Jonesv.T. R. Wild

United States Court of Appeals, Fourth CircuitJul 30, 2007
No. 07-6526 (4th Cir. Jul. 30, 2007)

No. 07-6526.

Submitted: June 27, 2007.

Decided: July 30, 2007.

Appeal from the United States District Court for the Eastern District of Virginia, at Norfolk. Jerome B. Friedman, District Judge. (2:06-cv-00169-JBF).

Before WILKINSON and GREGORY, Circuit Judges, and HAMILTON, Senior Circuit Judge.

Affirmed by unpublished per curiam opinion.

William E. Jones, Jr., Appellant Pro Se. Richard Hoyt Matthews, PENDER COWARD, PC, Virginia Beach, Virginia, for Appellees.

Unpublished opinions are not binding precedent in this circuit.

William E. Jones, Jr., a Virginia prisoner, appeals the district court's order granting summary judgment in favor of Defendants and dismissing his action filed under 42 U.S.C. § 1983 (2000). Jones claims he was attacked by a police dog during his arrest, in violation of his constitutional right to be free from excessive force. For the following reasons, we affirm.

We review de novo a district court's order granting summary judgment and view the facts in the light most favorable to the non-moving party.Beverati v. Smith, 120 F.3d 500, 503 (4th Cir. 1997). We find that although the district court properly concluded the officers did not violate Jones's constitutional rights, it applied the incorrect legal standard in analyzing his excessive force claim. See Whitley v. Albers, 475 U.S. 312 (1986) (describing standards applicable to alleged Eighth Amendment violation arising out of the use of force by prison officials during a prison riot). The use of force at the time of Jones's arrest is properly analyzed under the Fourth Amendment. See Vathekan v. Prince George's County, 154 F.3d 173, 178 (4th Cir. 1998).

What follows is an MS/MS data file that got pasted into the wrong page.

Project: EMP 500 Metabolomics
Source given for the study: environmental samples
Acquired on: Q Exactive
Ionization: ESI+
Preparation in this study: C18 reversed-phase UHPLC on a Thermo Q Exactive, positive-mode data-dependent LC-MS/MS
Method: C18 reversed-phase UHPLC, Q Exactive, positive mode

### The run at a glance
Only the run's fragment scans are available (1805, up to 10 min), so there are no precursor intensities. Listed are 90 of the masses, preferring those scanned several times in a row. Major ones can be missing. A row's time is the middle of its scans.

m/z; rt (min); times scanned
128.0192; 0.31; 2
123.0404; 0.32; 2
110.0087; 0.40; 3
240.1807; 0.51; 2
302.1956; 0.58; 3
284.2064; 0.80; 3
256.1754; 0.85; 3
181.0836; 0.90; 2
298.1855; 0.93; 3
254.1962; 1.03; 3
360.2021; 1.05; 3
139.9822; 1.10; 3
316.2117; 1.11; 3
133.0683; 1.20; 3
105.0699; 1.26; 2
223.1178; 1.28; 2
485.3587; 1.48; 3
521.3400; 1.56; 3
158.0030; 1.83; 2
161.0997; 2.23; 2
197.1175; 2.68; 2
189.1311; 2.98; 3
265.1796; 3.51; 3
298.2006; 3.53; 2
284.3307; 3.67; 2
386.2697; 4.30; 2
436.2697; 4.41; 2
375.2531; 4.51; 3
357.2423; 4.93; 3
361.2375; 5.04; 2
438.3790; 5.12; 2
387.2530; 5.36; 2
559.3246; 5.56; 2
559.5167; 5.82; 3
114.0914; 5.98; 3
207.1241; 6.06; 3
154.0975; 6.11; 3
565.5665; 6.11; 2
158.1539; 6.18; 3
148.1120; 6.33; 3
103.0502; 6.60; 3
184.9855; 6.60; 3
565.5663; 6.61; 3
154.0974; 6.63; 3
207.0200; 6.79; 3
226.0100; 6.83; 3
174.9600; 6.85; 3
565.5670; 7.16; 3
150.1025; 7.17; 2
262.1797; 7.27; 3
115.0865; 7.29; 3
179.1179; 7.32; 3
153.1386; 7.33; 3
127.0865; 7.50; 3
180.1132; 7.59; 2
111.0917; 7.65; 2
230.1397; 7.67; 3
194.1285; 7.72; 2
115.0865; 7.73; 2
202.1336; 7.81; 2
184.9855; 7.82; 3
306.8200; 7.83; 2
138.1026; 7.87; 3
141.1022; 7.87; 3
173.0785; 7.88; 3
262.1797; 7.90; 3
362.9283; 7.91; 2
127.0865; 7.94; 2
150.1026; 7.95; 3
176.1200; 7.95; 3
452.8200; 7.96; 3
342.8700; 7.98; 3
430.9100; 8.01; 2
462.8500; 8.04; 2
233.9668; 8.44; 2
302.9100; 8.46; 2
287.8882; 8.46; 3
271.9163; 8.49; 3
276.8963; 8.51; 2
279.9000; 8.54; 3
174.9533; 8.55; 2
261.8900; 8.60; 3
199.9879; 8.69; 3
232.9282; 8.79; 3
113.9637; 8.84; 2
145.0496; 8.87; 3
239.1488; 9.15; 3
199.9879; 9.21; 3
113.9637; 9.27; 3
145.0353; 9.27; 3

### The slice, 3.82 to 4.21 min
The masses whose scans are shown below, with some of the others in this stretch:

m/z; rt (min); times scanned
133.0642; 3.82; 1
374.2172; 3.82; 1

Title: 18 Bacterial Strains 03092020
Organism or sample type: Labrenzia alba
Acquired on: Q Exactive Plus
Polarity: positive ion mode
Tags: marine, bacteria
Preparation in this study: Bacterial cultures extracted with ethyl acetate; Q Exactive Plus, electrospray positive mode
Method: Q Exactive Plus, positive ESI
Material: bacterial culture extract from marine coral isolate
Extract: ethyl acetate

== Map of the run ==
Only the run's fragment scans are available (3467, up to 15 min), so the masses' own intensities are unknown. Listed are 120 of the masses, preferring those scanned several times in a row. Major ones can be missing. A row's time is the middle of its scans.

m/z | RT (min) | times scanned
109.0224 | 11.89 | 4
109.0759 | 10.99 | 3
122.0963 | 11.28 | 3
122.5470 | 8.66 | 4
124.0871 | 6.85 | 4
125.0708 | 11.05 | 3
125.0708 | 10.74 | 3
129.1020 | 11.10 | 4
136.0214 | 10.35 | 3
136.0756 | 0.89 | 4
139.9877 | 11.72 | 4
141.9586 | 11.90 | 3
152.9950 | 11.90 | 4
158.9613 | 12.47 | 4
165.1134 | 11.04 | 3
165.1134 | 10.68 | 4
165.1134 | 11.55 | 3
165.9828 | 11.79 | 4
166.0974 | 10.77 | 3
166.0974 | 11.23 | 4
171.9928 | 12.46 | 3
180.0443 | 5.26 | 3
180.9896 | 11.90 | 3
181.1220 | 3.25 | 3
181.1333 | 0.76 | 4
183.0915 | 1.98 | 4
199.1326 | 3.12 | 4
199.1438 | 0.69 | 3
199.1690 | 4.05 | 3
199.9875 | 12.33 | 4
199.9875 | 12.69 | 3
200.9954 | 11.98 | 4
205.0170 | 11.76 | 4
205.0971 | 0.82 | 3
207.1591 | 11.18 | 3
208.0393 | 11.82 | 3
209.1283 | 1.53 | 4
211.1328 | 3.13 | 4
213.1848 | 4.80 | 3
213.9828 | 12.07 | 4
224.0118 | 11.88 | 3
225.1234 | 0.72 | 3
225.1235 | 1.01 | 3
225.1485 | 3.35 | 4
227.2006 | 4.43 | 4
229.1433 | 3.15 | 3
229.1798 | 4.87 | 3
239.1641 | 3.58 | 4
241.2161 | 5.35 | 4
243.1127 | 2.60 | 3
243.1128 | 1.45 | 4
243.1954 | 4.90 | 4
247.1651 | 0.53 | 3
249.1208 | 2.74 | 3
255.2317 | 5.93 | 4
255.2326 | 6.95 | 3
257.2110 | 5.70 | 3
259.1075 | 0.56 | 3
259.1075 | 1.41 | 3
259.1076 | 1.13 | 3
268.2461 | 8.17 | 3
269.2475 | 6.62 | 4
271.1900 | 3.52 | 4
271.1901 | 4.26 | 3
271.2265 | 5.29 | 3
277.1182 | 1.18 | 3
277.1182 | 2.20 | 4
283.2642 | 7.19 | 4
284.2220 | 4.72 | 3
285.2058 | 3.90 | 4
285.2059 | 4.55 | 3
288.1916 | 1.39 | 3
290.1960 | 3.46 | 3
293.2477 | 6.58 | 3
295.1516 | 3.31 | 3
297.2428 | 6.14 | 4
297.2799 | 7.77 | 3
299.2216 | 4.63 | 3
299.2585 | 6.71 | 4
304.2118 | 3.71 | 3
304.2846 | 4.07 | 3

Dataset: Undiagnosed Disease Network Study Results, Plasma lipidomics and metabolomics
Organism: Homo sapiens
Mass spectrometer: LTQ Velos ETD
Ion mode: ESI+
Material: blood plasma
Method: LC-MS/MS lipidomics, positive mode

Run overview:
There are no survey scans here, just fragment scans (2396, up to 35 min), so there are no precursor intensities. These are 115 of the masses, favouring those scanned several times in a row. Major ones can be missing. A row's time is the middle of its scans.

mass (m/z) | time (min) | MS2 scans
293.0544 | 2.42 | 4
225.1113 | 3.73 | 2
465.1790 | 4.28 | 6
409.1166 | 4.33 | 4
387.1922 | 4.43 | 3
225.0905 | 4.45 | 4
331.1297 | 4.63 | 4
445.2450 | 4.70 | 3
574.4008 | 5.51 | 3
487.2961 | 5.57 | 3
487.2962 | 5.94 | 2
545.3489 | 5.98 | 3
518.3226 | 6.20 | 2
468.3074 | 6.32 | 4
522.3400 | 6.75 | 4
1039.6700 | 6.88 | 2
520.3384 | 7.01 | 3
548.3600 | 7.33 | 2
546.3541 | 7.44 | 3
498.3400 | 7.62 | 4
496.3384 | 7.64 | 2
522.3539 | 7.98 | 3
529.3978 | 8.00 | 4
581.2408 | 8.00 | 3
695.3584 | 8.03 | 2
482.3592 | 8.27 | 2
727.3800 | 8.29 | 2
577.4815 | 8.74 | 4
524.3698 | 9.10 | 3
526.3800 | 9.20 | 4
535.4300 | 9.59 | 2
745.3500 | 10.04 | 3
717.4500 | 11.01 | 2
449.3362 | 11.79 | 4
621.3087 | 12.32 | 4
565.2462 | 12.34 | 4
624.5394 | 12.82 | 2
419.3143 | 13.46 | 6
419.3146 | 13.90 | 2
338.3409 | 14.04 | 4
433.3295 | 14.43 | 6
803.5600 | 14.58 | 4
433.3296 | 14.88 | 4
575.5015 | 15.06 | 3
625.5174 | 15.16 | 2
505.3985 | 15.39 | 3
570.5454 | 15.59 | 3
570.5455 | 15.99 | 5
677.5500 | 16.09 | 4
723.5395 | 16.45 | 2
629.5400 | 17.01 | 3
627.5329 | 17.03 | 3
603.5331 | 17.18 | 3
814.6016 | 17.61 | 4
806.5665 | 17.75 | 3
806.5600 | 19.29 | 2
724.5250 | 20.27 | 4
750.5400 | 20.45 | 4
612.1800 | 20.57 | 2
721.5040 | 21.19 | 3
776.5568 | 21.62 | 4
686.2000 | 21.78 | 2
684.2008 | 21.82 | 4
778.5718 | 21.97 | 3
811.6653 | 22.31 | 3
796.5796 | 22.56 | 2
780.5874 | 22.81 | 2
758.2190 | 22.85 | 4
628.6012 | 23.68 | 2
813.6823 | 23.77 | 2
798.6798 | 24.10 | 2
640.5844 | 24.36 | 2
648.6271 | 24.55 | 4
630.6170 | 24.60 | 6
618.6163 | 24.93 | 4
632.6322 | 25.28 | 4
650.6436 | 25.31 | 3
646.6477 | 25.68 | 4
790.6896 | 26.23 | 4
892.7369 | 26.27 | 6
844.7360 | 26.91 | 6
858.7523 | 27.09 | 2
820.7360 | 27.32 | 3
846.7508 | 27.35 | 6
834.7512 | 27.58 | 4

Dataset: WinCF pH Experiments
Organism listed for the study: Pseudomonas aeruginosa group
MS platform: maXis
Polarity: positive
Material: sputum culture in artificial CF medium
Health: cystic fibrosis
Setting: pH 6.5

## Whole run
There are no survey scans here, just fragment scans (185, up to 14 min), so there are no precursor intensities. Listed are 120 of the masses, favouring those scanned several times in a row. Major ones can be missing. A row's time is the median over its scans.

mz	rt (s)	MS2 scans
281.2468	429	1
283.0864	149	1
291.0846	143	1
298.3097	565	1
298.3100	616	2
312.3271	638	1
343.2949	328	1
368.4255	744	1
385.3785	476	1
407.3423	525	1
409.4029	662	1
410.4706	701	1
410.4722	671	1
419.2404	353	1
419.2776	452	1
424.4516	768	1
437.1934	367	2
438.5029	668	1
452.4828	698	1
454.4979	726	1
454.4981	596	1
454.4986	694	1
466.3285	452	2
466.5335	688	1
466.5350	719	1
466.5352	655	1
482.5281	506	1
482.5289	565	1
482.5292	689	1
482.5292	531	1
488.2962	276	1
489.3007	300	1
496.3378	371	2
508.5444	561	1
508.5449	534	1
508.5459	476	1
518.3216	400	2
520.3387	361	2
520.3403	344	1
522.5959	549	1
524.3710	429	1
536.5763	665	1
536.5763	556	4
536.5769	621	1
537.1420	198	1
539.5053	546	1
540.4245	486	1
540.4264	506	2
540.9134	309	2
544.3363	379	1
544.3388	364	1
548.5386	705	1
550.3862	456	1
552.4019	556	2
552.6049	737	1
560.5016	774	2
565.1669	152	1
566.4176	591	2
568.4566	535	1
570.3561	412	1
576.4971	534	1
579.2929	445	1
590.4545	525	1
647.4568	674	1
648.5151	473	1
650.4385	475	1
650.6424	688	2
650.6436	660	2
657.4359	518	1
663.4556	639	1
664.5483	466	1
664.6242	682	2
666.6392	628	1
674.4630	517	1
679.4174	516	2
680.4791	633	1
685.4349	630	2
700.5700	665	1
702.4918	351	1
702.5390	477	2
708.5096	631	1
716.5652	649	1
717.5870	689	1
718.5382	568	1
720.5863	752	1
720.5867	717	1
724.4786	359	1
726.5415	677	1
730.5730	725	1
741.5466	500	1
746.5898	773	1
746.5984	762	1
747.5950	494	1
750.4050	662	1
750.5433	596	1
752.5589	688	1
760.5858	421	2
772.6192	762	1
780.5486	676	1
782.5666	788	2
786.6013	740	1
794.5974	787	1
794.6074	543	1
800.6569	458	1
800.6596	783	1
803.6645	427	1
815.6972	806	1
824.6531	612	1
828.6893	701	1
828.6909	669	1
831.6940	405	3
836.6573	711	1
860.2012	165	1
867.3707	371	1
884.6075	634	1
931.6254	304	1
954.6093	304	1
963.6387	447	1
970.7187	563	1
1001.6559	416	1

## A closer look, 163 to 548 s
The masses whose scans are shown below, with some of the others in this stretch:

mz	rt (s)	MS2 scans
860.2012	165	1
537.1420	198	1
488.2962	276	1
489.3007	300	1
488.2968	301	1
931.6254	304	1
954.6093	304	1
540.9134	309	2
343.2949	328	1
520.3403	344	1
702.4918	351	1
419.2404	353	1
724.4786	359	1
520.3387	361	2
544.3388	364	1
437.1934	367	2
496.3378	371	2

Because Jones reached into his car after being commanded to put his hands up, and an officer gave a verbal warning prior to releasing the dog, the facts in the record, even when viewed in Jones's favor, fail to support the conclusion that the police dog was unreasonably deployed. See id. at 178. By his own account, Jones resisted after the officers deployed the dog. Given that the officers were actively trying to gain control over Jones to effectuate his arrest, we cannot conclude that it was unreasonable for officers to wait until the situation had subsided completely and Jones was secured in the police vehicle before calling off the dog. See, e.g., Saucier v. Katz, 533 U.S. 194, 205 (2001) ("Because `police officers are often forced to make split-second judgment — in circumstances that are tense, uncertain, and rapidly evolving — about the amount of force that is necessary in a particular situation,' the reasonableness of the officer's belief as to the appropriate level of force should be judged from that on-scene perspective." (citations omitted) (quoting Graham v. Connor, 409 U.S. 386, 395 (1989)). Thus, even construing the record in his favor, Jones cannot establish a constitutional violation.

Accordingly, we affirm the district court's order granting summary judgment in favor of the officers on modified reasoning. We dispense with oral argument because the facts and legal contentions are adequately addressed in the materials before the court and argument would not aid the decisional process.